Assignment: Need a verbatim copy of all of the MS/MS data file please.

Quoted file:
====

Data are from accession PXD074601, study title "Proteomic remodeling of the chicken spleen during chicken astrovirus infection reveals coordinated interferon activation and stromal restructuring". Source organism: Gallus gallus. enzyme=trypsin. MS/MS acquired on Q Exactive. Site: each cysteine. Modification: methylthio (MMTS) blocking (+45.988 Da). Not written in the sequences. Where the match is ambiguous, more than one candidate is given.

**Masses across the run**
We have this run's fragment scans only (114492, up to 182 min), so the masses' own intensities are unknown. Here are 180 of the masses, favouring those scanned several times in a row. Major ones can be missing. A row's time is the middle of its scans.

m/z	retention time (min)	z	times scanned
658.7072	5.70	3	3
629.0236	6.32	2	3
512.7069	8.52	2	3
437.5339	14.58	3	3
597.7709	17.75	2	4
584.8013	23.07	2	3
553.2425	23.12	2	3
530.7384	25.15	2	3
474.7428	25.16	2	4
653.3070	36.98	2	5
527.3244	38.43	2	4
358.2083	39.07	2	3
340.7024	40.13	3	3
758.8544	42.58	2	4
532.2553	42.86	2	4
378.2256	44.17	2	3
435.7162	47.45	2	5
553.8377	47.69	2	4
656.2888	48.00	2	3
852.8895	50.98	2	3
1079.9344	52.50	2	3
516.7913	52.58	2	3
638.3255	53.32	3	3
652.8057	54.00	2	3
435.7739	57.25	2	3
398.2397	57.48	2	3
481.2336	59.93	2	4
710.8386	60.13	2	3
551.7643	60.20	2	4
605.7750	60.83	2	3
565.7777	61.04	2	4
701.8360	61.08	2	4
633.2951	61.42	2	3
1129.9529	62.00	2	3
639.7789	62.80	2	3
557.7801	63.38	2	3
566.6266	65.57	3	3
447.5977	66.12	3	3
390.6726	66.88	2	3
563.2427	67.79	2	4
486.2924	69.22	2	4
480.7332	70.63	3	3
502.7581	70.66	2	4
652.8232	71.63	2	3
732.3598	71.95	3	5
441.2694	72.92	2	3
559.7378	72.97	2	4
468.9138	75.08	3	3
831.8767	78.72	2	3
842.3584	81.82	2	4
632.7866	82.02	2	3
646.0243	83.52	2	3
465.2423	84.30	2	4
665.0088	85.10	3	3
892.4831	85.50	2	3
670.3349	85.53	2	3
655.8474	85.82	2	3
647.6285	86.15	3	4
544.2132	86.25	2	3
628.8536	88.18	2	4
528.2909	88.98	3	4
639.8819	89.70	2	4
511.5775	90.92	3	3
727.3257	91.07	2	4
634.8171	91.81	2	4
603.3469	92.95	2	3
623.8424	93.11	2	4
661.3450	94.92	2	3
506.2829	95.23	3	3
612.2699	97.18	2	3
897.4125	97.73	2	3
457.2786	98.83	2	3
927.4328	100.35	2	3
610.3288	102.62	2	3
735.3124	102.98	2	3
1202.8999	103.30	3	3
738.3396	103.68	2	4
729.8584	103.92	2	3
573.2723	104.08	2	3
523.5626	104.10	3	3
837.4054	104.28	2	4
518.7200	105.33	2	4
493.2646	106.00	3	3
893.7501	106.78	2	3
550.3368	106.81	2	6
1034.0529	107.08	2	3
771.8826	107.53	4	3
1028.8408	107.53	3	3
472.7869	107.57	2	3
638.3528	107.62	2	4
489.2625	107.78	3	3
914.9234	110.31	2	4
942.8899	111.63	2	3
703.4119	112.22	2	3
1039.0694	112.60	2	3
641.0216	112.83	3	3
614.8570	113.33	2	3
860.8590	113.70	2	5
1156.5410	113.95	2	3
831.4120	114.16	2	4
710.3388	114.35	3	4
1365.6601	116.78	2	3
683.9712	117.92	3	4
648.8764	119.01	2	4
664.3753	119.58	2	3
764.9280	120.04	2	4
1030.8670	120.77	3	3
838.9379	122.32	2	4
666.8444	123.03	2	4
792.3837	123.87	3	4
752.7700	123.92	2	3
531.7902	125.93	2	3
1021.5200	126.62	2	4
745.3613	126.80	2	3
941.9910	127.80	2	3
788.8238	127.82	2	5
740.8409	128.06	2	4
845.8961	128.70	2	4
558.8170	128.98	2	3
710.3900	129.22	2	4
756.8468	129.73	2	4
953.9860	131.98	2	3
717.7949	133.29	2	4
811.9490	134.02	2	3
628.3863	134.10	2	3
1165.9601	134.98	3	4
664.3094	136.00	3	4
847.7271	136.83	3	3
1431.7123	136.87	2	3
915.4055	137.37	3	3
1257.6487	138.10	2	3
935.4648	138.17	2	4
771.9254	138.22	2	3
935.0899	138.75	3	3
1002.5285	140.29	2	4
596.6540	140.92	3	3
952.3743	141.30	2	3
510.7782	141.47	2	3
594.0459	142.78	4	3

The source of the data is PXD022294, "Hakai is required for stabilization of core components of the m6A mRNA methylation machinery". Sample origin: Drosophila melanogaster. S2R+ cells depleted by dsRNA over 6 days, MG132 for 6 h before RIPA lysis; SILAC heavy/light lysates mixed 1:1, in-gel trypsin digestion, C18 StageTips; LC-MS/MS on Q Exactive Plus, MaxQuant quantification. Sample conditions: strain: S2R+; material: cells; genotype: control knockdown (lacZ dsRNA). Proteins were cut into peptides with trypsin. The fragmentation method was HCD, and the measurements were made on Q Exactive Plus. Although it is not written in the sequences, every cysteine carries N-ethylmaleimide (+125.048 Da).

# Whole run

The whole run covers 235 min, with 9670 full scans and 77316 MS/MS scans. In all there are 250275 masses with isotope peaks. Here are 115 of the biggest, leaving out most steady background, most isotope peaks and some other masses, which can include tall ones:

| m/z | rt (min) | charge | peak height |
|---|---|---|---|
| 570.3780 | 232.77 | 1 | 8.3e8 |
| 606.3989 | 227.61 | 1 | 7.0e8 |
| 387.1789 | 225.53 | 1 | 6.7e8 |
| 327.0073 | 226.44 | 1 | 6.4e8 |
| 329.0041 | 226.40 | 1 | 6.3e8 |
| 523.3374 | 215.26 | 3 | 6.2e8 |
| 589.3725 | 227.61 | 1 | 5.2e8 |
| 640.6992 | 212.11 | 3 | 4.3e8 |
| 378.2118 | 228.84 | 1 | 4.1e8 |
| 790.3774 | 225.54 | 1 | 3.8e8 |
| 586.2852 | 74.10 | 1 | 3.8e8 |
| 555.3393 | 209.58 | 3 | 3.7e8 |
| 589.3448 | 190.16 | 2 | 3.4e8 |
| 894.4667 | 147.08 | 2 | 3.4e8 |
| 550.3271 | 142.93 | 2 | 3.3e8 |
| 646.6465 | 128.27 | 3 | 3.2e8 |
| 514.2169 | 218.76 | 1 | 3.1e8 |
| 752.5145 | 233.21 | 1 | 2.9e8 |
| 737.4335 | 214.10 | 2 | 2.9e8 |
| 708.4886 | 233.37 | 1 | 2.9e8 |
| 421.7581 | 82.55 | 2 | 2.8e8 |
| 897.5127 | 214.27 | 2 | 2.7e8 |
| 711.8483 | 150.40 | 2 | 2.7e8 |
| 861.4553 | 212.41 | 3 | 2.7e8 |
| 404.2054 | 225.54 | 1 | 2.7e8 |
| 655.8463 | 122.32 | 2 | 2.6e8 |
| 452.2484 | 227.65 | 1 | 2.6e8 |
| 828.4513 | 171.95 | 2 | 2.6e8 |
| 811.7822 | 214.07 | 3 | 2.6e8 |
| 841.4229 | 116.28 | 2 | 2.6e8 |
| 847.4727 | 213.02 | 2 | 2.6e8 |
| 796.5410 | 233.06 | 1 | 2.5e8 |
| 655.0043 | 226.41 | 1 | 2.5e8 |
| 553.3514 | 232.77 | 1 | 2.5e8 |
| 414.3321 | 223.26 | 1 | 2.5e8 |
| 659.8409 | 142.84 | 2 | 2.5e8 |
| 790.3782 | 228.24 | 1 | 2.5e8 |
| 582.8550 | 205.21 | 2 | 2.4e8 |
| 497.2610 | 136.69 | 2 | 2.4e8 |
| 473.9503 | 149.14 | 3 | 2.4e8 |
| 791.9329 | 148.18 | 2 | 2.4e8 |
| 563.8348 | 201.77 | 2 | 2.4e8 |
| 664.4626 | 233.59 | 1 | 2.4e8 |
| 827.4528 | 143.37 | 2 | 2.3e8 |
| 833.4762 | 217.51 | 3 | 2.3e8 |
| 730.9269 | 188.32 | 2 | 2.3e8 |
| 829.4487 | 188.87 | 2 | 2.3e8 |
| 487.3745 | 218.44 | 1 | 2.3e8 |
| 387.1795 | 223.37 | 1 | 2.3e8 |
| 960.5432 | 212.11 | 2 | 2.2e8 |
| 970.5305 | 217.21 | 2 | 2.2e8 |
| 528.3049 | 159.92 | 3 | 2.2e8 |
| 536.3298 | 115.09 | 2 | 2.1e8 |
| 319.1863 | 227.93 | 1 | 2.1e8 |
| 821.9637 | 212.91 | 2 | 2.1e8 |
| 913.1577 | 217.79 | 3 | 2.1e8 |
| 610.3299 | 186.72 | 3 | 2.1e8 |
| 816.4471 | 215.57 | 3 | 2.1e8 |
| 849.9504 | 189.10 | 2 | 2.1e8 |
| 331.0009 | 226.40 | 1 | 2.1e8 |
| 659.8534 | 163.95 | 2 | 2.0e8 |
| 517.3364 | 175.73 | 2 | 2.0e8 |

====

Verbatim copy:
Data are from accession PXD074601, study title "Proteomic remodeling of the chicken spleen during chicken astrovirus infection reveals coordinated interferon activation and stromal restructuring". Source organism: Gallus gallus. enzyme=trypsin. MS/MS acquired on Q Exactive. Site: each cysteine. Modification: methylthio (MMTS) blocking (+45.988 Da). Not written in the sequences. Where the match is ambiguous, more than one candidate is given.

**Masses across the run**
We have this run's fragment scans only (114492, up to 182 min), so the masses' own intensities are unknown. Here are 180 of the masses, favouring those scanned several times in a row. Major ones can be missing. A row's time is the middle of its scans.

m/z	retention time (min)	z	times scanned
658.7072	5.70	3	3
629.0236	6.32	2	3
512.7069	8.52	2	3
437.5339	14.58	3	3
597.7709	17.75	2	4
584.8013	23.07	2	3
553.2425	23.12	2	3
530.7384	25.15	2	3
474.7428	25.16	2	4
653.3070	36.98	2	5
527.3244	38.43	2	4
358.2083	39.07	2	3
340.7024	40.13	3	3
758.8544	42.58	2	4
532.2553	42.86	2	4
378.2256	44.17	2	3
435.7162	47.45	2	5
553.8377	47.69	2	4
656.2888	48.00	2	3
852.8895	50.98	2	3
1079.9344	52.50	2	3
516.7913	52.58	2	3
638.3255	53.32	3	3
652.8057	54.00	2	3
435.7739	57.25	2	3
398.2397	57.48	2	3
481.2336	59.93	2	4
710.8386	60.13	2	3
551.7643	60.20	2	4
605.7750	60.83	2	3
565.7777	61.04	2	4
701.8360	61.08	2	4
633.2951	61.42	2	3
1129.9529	62.00	2	3
639.7789	62.80	2	3
557.7801	63.38	2	3
566.6266	65.57	3	3
447.5977	66.12	3	3
390.6726	66.88	2	3
563.2427	67.79	2	4
486.2924	69.22	2	4
480.7332	70.63	3	3
502.7581	70.66	2	4
652.8232	71.63	2	3
732.3598	71.95	3	5
441.2694	72.92	2	3
559.7378	72.97	2	4
468.9138	75.08	3	3
831.8767	78.72	2	3
842.3584	81.82	2	4
632.7866	82.02	2	3
646.0243	83.52	2	3
465.2423	84.30	2	4
665.0088	85.10	3	3
892.4831	85.50	2	3
670.3349	85.53	2	3
655.8474	85.82	2	3
647.6285	86.15	3	4
544.2132	86.25	2	3
628.8536	88.18	2	4
528.2909	88.98	3	4
639.8819	89.70	2	4
511.5775	90.92	3	3
727.3257	91.07	2	4
634.8171	91.81	2	4
603.3469	92.95	2	3
623.8424	93.11	2	4
661.3450	94.92	2	3
506.2829	95.23	3	3
612.2699	97.18	2	3
897.4125	97.73	2	3
457.2786	98.83	2	3
927.4328	100.35	2	3
610.3288	102.62	2	3
735.3124	102.98	2	3
1202.8999	103.30	3	3
738.3396	103.68	2	4
729.8584	103.92	2	3
573.2723	104.08	2	3
523.5626	104.10	3	3
837.4054	104.28	2	4
518.7200	105.33	2	4
493.2646	106.00	3	3
893.7501	106.78	2	3
550.3368	106.81	2	6
1034.0529	107.08	2	3
771.8826	107.53	4	3
1028.8408	107.53	3	3
472.7869	107.57	2	3
638.3528	107.62	2	4
489.2625	107.78	3	3
914.9234	110.31	2	4
942.8899	111.63	2	3
703.4119	112.22	2	3
1039.0694	112.60	2	3
641.0216	112.83	3	3
614.8570	113.33	2	3
860.8590	113.70	2	5
1156.5410	113.95	2	3
831.4120	114.16	2	4
710.3388	114.35	3	4
1365.6601	116.78	2	3
683.9712	117.92	3	4
648.8764	119.01	2	4
664.3753	119.58	2	3
764.9280	120.04	2	4
1030.8670	120.77	3	3
838.9379	122.32	2	4
666.8444	123.03	2	4
792.3837	123.87	3	4
752.7700	123.92	2	3
531.7902	125.93	2	3
1021.5200	126.62	2	4
745.3613	126.80	2	3
941.9910	127.80	2	3
788.8238	127.82	2	5
740.8409	128.06	2	4
845.8961	128.70	2	4
558.8170	128.98	2	3
710.3900	129.22	2	4
756.8468	129.73	2	4
953.9860	131.98	2	3
717.7949	133.29	2	4
811.9490	134.02	2	3
628.3863	134.10	2	3
1165.9601	134.98	3	4
664.3094	136.00	3	4
847.7271	136.83	3	3
1431.7123	136.87	2	3
915.4055	137.37	3	3
1257.6487	138.10	2	3
935.4648	138.17	2	4
771.9254	138.22	2	3
935.0899	138.75	3	3
1002.5285	140.29	2	4
596.6540	140.92	3	3
952.3743	141.30	2	3
510.7782	141.47	2	3
594.0459	142.78	4	3

The source of the data is PXD022294, "Hakai is required for stabilization of core components of the m6A mRNA methylation machinery". Sample origin: Drosophila melanogaster. S2R+ cells depleted by dsRNA over 6 days, MG132 for 6 h before RIPA lysis; SILAC heavy/light lysates mixed 1:1, in-gel trypsin digestion, C18 StageTips; LC-MS/MS on Q Exactive Plus, MaxQuant quantification. Sample conditions: strain: S2R+; material: cells; genotype: control knockdown (lacZ dsRNA). Proteins were cut into peptides with trypsin. The fragmentation method was HCD, and the measurements were made on Q Exactive Plus. Although it is not written in the sequences, every cysteine carries N-ethylmaleimide (+125.048 Da).

# Whole run

The whole run covers 235 min, with 9670 full scans and 77316 MS/MS scans. In all there are 250275 masses with isotope peaks. Here are 115 of the biggest, leaving out most steady background, most isotope peaks and some other masses, which can include tall ones:

| m/z | rt (min) | charge | peak height |
|---|---|---|---|
| 570.3780 | 232.77 | 1 | 8.3e8 |
| 606.3989 | 227.61 | 1 | 7.0e8 |
| 387.1789 | 225.53 | 1 | 6.7e8 |
| 327.0073 | 226.44 | 1 | 6.4e8 |
| 329.0041 | 226.40 | 1 | 6.3e8 |
| 523.3374 | 215.26 | 3 | 6.2e8 |
| 589.3725 | 227.61 | 1 | 5.2e8 |
| 640.6992 | 212.11 | 3 | 4.3e8 |
| 378.2118 | 228.84 | 1 | 4.1e8 |
| 790.3774 | 225.54 | 1 | 3.8e8 |
| 586.2852 | 74.10 | 1 | 3.8e8 |
| 555.3393 | 209.58 | 3 | 3.7e8 |
| 589.3448 | 190.16 | 2 | 3.4e8 |
| 894.4667 | 147.08 | 2 | 3.4e8 |
| 550.3271 | 142.93 | 2 | 3.3e8 |
| 646.6465 | 128.27 | 3 | 3.2e8 |
| 514.2169 | 218.76 | 1 | 3.1e8 |
| 752.5145 | 233.21 | 1 | 2.9e8 |
| 737.4335 | 214.10 | 2 | 2.9e8 |
| 708.4886 | 233.37 | 1 | 2.9e8 |
| 421.7581 | 82.55 | 2 | 2.8e8 |
| 897.5127 | 214.27 | 2 | 2.7e8 |
| 711.8483 | 150.40 | 2 | 2.7e8 |
| 861.4553 | 212.41 | 3 | 2.7e8 |
| 404.2054 | 225.54 | 1 | 2.7e8 |
| 655.8463 | 122.32 | 2 | 2.6e8 |
| 452.2484 | 227.65 | 1 | 2.6e8 |
| 828.4513 | 171.95 | 2 | 2.6e8 |
| 811.7822 | 214.07 | 3 | 2.6e8 |
| 841.4229 | 116.28 | 2 | 2.6e8 |
| 847.4727 | 213.02 | 2 | 2.6e8 |
| 796.5410 | 233.06 | 1 | 2.5e8 |
| 655.0043 | 226.41 | 1 | 2.5e8 |
| 553.3514 | 232.77 | 1 | 2.5e8 |
| 414.3321 | 223.26 | 1 | 2.5e8 |
| 659.8409 | 142.84 | 2 | 2.5e8 |
| 790.3782 | 228.24 | 1 | 2.5e8 |
| 582.8550 | 205.21 | 2 | 2.4e8 |
| 497.2610 | 136.69 | 2 | 2.4e8 |
| 473.9503 | 149.14 | 3 | 2.4e8 |
| 791.9329 | 148.18 | 2 | 2.4e8 |
| 563.8348 | 201.77 | 2 | 2.4e8 |
| 664.4626 | 233.59 | 1 | 2.4e8 |
| 827.4528 | 143.37 | 2 | 2.3e8 |
| 833.4762 | 217.51 | 3 | 2.3e8 |
| 730.9269 | 188.32 | 2 | 2.3e8 |
| 829.4487 | 188.87 | 2 | 2.3e8 |
| 487.3745 | 218.44 | 1 | 2.3e8 |
| 387.1795 | 223.37 | 1 | 2.3e8 |
| 960.5432 | 212.11 | 2 | 2.2e8 |
| 970.5305 | 217.21 | 2 | 2.2e8 |
| 528.3049 | 159.92 | 3 | 2.2e8 |
| 536.3298 | 115.09 | 2 | 2.1e8 |
| 319.1863 | 227.93 | 1 | 2.1e8 |
| 821.9637 | 212.91 | 2 | 2.1e8 |
| 913.1577 | 217.79 | 3 | 2.1e8 |
| 610.3299 | 186.72 | 3 | 2.1e8 |
| 816.4471 | 215.57 | 3 | 2.1e8 |
| 849.9504 | 189.10 | 2 | 2.1e8 |
| 331.0009 | 226.40 | 1 | 2.1e8 |
| 659.8534 | 163.95 | 2 | 2.0e8 |
| 517.3364 | 175.73 | 2 | 2.0e8 |